Vladimir Nabokov

NABOKV-L post 0008778, Sun, 19 Oct 2003 19:44:18 -0700

Dmitri Nabokov: Luzhin prototypes: replies to Bába Ildikó and others

I think Jeff Edmunds comes closest. I recall talking about
possible models with my father. It is true that, on a different
occasion, he excluded Rubenstein, who might have seemed a possible part
of the mix. But a mix, to a degree, it was: part erratic genius Alekhin,
part Capablanca whom he challenged, part the
self-defenestrated Bardeleben, perhaps others. But the main ingredient
of the mix was the catalyst of VN's imagination. Traits (observed or
known) of real people may reappear in Nabokov's fiction. That can be
said of much-investigated Pnin; it can be said, to a lesser degree, of
Bachmann; it can be theorized regarding Shade; or one can consider Lance
(in a sense an exception to the rule). But fiction it remains, and one
must be able to imagine that a writer has license to imagine, and
sometimes to synthesize, unless he is composing that oxymoron, the
"historical" novel. The same is true of the hunt for real-life
solutions in the realm of authorial fantasy, say with regard to Pale
Fire. VN would have been distressed to learn that, carried to an
extreme, such obsession might lead to mental imbalance. Yet, one unusual
e-correspondent claimed to have "solved" that novel after years of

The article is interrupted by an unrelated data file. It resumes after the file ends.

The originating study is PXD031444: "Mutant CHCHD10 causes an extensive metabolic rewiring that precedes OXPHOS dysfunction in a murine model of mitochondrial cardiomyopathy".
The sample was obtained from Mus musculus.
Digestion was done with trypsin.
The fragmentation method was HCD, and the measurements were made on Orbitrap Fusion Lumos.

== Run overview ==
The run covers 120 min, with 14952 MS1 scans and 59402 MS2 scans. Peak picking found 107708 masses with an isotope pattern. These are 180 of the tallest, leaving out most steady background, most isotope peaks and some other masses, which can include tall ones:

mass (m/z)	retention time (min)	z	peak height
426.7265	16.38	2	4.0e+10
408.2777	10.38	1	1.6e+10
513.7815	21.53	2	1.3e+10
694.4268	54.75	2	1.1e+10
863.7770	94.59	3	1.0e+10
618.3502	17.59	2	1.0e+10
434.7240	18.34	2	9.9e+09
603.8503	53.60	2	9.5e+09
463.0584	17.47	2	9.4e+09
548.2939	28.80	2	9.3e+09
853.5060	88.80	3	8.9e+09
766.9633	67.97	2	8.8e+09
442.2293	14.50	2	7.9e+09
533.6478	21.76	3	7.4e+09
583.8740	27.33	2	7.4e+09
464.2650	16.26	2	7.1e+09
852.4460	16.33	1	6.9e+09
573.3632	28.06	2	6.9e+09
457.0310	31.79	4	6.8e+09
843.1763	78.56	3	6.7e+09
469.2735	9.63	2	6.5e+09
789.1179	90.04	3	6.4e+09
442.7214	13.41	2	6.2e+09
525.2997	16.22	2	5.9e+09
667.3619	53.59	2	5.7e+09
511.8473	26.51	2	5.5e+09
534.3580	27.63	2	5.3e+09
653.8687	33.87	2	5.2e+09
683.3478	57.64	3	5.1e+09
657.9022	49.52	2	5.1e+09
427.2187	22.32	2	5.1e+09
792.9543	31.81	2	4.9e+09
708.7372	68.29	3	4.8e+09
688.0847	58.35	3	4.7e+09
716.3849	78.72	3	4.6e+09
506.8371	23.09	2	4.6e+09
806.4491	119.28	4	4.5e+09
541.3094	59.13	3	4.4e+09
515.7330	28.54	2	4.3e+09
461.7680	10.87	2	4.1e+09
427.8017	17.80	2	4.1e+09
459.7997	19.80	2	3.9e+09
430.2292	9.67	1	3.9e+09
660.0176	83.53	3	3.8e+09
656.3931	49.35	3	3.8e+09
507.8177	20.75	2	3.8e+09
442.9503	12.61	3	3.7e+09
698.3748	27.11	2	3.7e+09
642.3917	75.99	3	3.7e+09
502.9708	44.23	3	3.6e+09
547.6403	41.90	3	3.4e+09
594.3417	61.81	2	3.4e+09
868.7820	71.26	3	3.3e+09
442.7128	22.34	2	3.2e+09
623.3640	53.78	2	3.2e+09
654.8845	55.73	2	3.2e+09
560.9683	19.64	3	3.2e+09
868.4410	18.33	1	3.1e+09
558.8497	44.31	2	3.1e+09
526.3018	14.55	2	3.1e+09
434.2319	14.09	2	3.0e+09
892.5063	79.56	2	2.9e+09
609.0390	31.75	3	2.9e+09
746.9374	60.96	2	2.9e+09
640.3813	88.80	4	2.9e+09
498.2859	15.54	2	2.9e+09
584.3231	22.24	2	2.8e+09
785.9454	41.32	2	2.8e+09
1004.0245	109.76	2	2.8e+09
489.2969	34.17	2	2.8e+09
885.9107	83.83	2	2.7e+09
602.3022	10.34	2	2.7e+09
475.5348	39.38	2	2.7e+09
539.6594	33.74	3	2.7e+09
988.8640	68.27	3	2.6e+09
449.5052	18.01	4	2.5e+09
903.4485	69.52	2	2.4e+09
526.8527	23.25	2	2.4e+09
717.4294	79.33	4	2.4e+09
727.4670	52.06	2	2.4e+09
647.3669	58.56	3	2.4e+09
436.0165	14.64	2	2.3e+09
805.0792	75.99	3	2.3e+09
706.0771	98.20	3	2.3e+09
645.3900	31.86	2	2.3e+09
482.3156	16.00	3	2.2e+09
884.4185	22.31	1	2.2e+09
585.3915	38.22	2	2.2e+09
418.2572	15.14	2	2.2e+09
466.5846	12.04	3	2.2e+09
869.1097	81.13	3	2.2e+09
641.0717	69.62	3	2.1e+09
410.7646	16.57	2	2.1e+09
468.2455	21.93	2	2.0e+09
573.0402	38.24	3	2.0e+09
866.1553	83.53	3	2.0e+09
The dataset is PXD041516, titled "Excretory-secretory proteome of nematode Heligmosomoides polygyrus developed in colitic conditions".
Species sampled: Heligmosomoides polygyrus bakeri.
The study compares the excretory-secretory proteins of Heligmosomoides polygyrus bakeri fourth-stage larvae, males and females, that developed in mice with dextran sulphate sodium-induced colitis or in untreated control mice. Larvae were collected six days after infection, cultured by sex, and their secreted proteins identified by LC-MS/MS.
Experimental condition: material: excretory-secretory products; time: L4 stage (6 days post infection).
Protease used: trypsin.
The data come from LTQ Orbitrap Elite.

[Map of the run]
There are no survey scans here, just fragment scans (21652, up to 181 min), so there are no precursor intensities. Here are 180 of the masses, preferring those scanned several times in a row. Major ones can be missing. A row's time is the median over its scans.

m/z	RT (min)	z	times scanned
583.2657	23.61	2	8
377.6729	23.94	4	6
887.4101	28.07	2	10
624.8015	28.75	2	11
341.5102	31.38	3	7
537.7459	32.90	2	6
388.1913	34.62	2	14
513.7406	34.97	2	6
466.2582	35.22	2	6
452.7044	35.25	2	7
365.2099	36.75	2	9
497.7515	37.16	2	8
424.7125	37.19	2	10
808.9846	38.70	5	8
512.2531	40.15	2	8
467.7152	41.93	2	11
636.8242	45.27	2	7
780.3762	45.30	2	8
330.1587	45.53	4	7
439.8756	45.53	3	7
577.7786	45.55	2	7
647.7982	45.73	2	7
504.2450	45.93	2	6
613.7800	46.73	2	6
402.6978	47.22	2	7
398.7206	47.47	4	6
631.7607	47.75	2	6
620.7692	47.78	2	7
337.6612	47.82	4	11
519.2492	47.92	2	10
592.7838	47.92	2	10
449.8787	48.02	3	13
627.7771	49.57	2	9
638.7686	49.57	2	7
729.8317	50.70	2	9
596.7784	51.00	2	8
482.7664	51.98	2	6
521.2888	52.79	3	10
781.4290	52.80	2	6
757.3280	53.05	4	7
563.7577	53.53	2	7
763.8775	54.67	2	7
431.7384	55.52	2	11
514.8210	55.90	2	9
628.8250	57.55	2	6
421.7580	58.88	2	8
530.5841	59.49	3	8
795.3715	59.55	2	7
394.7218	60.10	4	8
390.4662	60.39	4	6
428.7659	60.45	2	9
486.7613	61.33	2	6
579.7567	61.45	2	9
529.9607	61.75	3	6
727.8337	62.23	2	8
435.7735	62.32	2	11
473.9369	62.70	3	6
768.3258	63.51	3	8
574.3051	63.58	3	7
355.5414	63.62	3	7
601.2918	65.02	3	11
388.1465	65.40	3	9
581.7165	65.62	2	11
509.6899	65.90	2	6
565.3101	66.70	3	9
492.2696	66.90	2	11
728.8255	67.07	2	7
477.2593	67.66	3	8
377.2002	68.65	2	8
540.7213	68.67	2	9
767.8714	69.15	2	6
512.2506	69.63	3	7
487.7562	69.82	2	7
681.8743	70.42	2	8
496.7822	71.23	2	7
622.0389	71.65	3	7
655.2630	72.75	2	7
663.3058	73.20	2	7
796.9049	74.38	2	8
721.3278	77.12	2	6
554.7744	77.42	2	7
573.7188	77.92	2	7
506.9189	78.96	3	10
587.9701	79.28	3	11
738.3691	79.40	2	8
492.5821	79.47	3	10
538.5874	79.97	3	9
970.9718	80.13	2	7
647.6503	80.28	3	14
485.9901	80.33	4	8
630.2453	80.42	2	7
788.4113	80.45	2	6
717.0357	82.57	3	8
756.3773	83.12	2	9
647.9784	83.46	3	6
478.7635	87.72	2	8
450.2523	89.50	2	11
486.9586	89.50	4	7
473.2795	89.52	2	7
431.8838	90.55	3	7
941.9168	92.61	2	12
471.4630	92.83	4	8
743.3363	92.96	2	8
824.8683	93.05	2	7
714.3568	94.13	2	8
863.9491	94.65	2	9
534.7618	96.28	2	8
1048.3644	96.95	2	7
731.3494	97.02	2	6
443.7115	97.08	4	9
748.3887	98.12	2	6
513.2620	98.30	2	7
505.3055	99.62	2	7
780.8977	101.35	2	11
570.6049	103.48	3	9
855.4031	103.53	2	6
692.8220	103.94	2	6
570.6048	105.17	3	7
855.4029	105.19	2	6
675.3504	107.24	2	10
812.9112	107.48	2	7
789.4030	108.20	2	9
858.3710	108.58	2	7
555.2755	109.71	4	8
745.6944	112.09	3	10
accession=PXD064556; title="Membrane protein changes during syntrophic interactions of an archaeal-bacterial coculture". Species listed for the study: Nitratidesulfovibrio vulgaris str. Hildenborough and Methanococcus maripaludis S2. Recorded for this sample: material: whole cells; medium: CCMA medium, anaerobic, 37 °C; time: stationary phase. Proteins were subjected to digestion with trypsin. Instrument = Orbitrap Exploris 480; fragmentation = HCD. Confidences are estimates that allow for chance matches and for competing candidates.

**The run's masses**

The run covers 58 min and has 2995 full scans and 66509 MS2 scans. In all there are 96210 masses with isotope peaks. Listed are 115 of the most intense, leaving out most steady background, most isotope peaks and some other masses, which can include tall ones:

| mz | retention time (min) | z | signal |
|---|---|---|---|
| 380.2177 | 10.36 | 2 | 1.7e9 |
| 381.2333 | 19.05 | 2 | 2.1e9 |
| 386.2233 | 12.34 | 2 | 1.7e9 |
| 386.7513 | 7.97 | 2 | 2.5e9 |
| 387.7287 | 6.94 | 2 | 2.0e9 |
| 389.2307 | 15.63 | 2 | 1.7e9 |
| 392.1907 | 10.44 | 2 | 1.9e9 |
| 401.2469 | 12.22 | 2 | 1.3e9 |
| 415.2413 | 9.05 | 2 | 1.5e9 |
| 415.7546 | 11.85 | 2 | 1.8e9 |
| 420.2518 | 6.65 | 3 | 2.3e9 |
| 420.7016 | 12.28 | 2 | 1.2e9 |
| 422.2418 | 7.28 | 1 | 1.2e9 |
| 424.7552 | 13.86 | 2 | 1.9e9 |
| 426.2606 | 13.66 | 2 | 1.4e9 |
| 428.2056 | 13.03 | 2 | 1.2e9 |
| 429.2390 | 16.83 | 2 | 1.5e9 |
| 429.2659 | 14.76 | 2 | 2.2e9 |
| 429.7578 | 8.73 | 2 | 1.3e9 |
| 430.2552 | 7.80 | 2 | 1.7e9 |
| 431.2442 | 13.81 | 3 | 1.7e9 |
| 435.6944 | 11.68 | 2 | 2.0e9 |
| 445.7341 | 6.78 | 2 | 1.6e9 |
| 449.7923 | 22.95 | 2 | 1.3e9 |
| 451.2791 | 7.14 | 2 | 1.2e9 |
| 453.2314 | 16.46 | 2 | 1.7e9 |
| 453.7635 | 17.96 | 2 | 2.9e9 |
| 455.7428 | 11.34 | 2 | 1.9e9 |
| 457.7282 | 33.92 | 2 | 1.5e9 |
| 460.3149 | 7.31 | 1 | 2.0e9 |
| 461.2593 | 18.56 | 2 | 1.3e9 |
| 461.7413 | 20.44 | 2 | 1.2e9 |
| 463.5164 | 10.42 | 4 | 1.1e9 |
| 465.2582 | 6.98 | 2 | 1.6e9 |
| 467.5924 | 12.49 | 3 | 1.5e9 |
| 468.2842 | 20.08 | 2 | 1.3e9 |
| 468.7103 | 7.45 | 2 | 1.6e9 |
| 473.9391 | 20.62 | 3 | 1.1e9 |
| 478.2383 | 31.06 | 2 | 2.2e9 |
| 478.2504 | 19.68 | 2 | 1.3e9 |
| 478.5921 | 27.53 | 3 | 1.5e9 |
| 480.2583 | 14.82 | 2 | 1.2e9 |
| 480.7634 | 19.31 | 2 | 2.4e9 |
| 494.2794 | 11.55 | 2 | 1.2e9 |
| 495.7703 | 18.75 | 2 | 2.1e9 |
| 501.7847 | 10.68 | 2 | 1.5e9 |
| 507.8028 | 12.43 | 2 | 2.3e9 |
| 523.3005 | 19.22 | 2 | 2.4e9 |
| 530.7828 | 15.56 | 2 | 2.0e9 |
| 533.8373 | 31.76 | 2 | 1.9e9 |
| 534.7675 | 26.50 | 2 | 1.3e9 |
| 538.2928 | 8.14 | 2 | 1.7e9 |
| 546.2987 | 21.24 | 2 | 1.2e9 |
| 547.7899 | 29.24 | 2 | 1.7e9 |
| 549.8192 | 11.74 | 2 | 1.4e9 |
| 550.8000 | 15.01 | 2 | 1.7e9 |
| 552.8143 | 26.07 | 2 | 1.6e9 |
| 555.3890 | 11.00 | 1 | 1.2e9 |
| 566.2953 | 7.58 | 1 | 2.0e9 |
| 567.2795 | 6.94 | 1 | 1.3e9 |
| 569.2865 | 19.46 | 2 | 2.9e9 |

labor, and to have ascertained that the author had stashed eleven
million dollars (a sum mentioned in a quite different context) to be
awarded to the solver. When I jokingly dimissed his thesis, he demanded
belligerently that I "pay up."

Incidentally, who did invent whom? Curious and perceptive readers have
been searching for clues since Day One. Father once told me it made just
as much sense to postulate that the author had endowed Shade and Kinbote
with the capacity to invent each other, but that one must not lose sight
of the fact that the same author had invented everyone. He kept his
characters on a short figurative leash, and said, in a TV interview,
that they"quivered" at his passage.

Science has now posited a finite, roughly spherical universe, with up to
ten dimensions. We'll see about that, or maybe not. But a dimension does
exist for the inventions of an original, creative author.

I shall be curious to read Jeff's Silvery Light. Also The Oiginal of
Laura cleverly pictured on the Web. Also The Original of Laura, less
cleverly "based on Nabokov" by a certain Shishkin and announced as
being "in preparation" by a publisher named Vagrius.

Warm greetings,